â€œThe design goal for the interior of the house was to create an Old World feel -- almost like a castle -- so that everything in the interior looked like it was 1,000 years old,â€ said Dean Young, president of Young Brothers Inc., the installer for the project. â€œWe had a pretty good idea of what we wanted to use. From experiences on other projects, we knew what worked.â€
Beauvallon limestone was chosen for the stair treads of a stone staircase in the entry of the 4,200-square-foot home, creating a timeless and elegant appearance. The material has a thickness of 2 cm, and is complemented by a 4- x 12-inch decorative travertine border which serves as the riser.
â€œA lot of decisions were made as the job progressed,â€ said Young. â€œWe made a lot of changes along the way. One thing in particular was the staircase in the front entry. Originally, it was designed to be a square room. There would be a few steps to a platform, then a 90-degree turn. We decided to add a curve so that the staircase could be a spiral. This called for a major design change from the framing to the stonework.â€
Furthermore, the stairs were initially designed to be 2-cm-thick limestone slabs with a 4-cm-thick bullnose edge with standard limestone risers, explained Young. â€œDuring the process of making the selections, we liked a 3 3â„4-inch etched travertine border for the riser,â€ he said. â€œThe original design called for a 5 1â„2-inch riser, we added a 3â„4- x 5â„8-inch piece of limestone with a cove mold ground into it. We added to the top and bottom to make up the difference.â€
Constructing the limestone fireplace also posed a bit of a challenge for the installation team, according to Young. â€œThe fireplace was designed well after construction had begun,â€ he said. â€œWe wanted a look of a very heavy old stone fireplace. It was not designed to use heavy stone.â€
As a result, the entire fireplace was built of 2, 3 and 5 cm Beaumaniere limestone slabs. â€œSince we were using slab material, a lot had to be mitered and assembled and ground into pieces,â€ said Young. â€œNone of the seams were visible.â€
All of the pieces were mitered and assembled in the fabrication shop in order to achieve the appearance of solid block limestone, according to Southwest Tile & Marble, the fabricator and stone supplier for the project. In particular, the legs presented a challenge because the curve had to be mitered by hand and precisely fit together to achieve an invisible mitered joint throughout the curve. Two decorative relief 6- x 6-inch tiles were inlaid as accent pieces, and the 3â„8-inch relief centered above the lower mantle was hand cut. The limestone pieces for the fireplace were anchored with stainless steel strap anchors.
To complement the travertine floor in the kitchen, another variety of Italian travertine -- Classico Antique -- was used as 6- x 6-inch tiles set on a diagonal for the backsplash and under the stove hood. These tiles were accented by 1- x 1-inch metal dots. The decorative design behind the range and the rest of the exposed backsplash was outlined with 1â„2- x 6-inch decorative metal liner pieces.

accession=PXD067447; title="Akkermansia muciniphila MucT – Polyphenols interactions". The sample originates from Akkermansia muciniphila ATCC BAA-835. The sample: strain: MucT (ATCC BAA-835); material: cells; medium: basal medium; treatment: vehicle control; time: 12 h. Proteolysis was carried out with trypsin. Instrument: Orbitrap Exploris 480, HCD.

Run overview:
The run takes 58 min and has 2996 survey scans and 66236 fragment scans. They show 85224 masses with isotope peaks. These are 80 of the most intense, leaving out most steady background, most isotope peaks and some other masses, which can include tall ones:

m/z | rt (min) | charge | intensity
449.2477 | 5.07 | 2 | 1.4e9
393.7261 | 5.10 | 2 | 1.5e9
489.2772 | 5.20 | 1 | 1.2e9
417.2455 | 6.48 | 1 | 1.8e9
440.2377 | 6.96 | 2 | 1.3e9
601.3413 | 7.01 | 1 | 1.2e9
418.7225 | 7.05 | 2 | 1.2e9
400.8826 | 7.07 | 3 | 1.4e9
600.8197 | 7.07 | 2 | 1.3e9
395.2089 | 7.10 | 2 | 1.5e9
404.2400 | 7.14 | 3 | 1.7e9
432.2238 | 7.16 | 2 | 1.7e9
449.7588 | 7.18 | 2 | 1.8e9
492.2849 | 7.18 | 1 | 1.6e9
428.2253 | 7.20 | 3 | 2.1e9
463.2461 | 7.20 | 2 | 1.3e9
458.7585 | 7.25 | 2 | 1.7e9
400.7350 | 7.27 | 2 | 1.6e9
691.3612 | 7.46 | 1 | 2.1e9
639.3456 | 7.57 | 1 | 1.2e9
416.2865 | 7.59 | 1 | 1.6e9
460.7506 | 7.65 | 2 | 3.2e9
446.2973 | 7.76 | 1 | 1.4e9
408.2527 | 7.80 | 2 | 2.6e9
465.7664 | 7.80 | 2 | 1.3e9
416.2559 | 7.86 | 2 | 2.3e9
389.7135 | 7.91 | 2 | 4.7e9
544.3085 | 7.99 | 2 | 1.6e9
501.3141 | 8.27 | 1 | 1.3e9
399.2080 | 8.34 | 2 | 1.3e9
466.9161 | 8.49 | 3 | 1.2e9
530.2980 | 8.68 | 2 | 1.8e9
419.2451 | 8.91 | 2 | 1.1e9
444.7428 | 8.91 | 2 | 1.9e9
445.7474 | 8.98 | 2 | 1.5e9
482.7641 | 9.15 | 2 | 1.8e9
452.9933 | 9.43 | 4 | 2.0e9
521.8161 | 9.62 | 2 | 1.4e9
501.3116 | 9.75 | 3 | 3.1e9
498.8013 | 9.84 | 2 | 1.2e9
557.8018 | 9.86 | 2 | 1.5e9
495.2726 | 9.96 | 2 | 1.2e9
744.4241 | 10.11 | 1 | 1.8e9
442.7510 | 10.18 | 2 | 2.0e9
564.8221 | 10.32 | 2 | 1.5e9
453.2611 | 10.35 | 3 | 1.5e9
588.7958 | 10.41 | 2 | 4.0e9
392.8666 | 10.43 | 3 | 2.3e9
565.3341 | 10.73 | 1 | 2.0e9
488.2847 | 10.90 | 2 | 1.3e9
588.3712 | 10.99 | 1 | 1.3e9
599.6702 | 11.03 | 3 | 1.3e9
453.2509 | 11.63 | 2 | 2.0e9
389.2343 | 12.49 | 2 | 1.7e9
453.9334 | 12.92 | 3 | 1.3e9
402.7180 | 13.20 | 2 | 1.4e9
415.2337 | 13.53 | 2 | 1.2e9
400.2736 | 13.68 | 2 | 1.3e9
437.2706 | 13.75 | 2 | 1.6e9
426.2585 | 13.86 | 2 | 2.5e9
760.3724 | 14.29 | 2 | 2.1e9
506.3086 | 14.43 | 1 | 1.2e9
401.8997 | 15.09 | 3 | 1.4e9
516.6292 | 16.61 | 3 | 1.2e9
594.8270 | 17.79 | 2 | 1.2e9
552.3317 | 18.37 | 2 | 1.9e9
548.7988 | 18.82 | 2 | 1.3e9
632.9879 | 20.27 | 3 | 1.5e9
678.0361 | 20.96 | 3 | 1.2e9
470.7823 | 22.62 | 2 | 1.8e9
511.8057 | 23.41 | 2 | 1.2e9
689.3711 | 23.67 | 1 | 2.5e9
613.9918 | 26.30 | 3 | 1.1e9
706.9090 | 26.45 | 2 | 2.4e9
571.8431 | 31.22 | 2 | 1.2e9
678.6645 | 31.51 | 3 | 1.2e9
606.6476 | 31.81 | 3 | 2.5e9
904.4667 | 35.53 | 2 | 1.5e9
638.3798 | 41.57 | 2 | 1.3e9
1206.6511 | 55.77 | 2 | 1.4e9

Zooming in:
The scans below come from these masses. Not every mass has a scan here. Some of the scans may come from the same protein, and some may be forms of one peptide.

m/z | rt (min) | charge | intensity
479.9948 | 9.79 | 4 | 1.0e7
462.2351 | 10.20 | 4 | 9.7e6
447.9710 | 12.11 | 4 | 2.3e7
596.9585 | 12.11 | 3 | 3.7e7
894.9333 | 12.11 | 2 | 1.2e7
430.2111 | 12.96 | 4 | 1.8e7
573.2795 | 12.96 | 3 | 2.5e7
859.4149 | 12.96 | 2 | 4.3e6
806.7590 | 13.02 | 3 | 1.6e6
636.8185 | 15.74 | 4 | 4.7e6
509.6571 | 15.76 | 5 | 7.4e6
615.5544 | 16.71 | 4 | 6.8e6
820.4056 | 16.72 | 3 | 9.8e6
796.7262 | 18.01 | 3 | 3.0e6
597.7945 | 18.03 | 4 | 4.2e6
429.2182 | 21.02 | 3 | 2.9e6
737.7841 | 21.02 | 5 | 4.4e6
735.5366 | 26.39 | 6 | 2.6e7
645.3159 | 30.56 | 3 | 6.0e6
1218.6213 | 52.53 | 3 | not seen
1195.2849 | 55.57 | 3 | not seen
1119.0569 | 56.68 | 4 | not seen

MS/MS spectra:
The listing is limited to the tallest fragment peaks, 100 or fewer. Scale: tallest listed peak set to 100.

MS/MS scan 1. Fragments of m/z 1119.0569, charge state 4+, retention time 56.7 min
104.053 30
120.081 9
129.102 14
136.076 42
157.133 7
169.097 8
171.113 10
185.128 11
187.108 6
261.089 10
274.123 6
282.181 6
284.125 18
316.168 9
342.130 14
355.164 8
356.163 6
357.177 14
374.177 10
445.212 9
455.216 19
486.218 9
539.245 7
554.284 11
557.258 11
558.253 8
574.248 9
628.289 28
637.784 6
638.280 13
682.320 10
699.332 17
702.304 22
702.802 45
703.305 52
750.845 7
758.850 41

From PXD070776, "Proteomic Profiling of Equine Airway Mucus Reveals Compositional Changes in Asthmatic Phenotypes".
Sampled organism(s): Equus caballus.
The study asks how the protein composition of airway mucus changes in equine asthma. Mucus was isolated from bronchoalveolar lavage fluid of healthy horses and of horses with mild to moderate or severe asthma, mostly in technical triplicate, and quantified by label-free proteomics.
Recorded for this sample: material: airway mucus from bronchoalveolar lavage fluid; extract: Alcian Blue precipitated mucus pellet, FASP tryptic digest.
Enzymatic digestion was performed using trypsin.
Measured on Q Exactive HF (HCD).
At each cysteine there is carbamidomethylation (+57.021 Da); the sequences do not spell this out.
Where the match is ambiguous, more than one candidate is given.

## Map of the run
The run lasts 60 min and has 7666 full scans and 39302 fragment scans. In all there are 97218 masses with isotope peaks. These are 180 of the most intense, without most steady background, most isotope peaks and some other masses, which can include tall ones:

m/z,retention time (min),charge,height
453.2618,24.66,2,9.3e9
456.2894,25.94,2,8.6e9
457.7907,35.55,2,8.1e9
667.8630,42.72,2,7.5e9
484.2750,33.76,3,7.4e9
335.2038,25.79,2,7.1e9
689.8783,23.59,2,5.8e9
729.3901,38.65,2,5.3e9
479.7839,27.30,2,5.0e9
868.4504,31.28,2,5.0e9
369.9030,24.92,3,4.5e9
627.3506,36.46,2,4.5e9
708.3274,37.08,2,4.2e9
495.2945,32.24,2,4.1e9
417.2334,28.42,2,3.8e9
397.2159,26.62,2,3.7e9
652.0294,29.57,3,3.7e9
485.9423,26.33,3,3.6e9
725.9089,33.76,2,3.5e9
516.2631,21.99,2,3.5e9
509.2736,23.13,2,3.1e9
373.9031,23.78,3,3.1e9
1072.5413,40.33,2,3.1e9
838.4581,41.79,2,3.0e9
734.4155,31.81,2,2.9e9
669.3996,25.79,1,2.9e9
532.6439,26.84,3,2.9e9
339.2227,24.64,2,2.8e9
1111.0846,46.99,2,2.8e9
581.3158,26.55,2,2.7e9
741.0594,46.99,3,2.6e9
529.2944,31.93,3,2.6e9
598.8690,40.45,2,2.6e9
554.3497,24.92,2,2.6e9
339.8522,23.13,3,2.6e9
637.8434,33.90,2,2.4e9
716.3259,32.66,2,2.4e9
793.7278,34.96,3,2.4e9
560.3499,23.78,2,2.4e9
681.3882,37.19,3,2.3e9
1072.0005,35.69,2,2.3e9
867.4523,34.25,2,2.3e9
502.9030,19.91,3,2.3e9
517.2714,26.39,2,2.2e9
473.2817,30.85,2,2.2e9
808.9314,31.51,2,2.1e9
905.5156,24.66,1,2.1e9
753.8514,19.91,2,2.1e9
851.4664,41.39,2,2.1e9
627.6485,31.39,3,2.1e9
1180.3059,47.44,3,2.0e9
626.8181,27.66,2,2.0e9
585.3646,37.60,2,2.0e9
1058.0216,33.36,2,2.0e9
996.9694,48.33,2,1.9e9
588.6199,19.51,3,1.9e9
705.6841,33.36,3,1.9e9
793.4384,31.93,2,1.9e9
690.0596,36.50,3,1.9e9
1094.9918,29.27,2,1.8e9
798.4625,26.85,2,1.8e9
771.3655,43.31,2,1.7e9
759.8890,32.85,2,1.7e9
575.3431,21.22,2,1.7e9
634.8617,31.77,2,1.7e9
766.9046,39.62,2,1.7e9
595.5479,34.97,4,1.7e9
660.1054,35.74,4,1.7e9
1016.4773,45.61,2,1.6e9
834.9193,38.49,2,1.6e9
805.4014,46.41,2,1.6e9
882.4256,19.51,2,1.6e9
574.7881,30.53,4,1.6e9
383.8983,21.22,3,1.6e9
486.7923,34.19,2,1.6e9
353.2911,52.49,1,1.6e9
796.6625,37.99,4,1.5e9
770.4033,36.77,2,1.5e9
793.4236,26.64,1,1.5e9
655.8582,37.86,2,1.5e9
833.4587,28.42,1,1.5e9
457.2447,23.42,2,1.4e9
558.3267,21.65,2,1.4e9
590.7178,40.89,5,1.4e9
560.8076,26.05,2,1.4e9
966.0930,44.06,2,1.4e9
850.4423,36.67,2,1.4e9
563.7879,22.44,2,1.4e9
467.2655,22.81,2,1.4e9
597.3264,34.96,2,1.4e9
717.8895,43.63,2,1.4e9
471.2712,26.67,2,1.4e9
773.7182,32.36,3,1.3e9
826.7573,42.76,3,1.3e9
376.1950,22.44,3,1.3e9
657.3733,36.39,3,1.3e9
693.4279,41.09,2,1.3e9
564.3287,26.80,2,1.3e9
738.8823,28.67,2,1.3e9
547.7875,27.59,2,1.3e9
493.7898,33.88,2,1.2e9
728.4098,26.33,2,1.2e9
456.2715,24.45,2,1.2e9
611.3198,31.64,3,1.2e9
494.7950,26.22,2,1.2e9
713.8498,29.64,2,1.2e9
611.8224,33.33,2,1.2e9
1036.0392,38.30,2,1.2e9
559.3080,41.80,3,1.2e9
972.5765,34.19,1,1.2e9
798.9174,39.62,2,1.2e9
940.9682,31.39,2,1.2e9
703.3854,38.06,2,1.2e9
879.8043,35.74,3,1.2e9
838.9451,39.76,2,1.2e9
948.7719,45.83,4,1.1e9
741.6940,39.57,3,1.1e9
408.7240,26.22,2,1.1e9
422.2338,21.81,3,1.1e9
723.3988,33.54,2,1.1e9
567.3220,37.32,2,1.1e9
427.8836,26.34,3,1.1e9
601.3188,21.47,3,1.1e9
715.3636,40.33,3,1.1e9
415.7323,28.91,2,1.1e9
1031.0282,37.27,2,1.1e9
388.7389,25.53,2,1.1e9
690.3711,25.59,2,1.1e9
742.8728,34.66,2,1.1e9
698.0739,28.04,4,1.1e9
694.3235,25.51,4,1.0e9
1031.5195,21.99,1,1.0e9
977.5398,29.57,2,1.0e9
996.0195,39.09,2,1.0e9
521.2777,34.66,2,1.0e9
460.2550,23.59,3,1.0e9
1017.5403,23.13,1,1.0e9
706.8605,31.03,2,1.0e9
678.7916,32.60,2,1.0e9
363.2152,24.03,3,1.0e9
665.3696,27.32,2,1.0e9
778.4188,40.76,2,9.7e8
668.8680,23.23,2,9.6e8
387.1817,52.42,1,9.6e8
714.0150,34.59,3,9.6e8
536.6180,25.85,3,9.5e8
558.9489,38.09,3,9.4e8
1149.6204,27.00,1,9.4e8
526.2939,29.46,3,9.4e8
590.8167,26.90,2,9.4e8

Further complementing the kitchen space are the countertops and center island, which were fabricated from Santa Fe granite. The pieces were given a double-thick hand-chiseled edge for a touch of Old World style. Additionally, a granite farm sink was installed.
The use of 16- x 24-inch crosscut Walnut Pavio Antico travertine floor tiles continues into the powder room, where it features a staggered joint. To elaborate on the design, 6- x 12-inch multi-colored etched travertine border pieces were installed to match the multi-colored border used for the wainscot and backsplash.
The wainscot and backsplash consist of 4- x 4-inch Dore Royal tumbled marble tiles, which were placed on a diagonal with 3â„4- x 4-inch Dore Royal tumbled bar liner pieces forming the baseboard trim. Completing the look of the wainscot and backsplash, 3â„4- x 4-inch Dore Royal tumbled bar liner pieces were used in conjunction with a 2 1â„4 - x 12-inch multi-colored etched travertine liner pieces and 2 3â„8- x 12-inch Dore Royal tumbled cornice molding pieces.
In the master bath, 4- x 4-inch tumbled Dore Royal marble tiles clad the front of the tub as well as forming the windowsill and encasing the entire glass block window. Complementing the marble is ceramic tile molding with a stone look.
A variety of material was combined to create the luxurious, villa-style guest bath. The front of the tub features honed 6- x 6-inch Italian travertine tiles, which were inlaid on the diagonal and accented by 5â„8-inch Lagos Azul polished dots. Further personifying the Old World ambiance is an etched travertine border of 6- x 12-inch pieces around the tub, capped with a Cedar 2- x 12-inch rail molding. The border and rail molding also expand to the vanity.
For the floor in the guest bath, the homeowners desired 12- x 12-inch decorative etched travertine pieces that complemented the tub and vanity surrounds, but they also wanted to use the same 16- x 24-inch honed crosscut travertine employed throughout the first floor of the home. The difference in size between the two tiles made it impossible to insert as is into the 16- x 24-inch staggered joint pattern, according to Southwest Tile & Marble. To overcome this challenge, 12- x 12-inch squares were cut in the 16- x 24-inch tiles so the decorative pieces could be randomly inlaid into the 16- x 24-inch travertine tile, said the company.
Overall, it took about six months for the installation of the stonework to be completed, according to Young. The size of the crew varied from two to six workers, depending on the job. Adhesives from Mapei were used throughout the installation.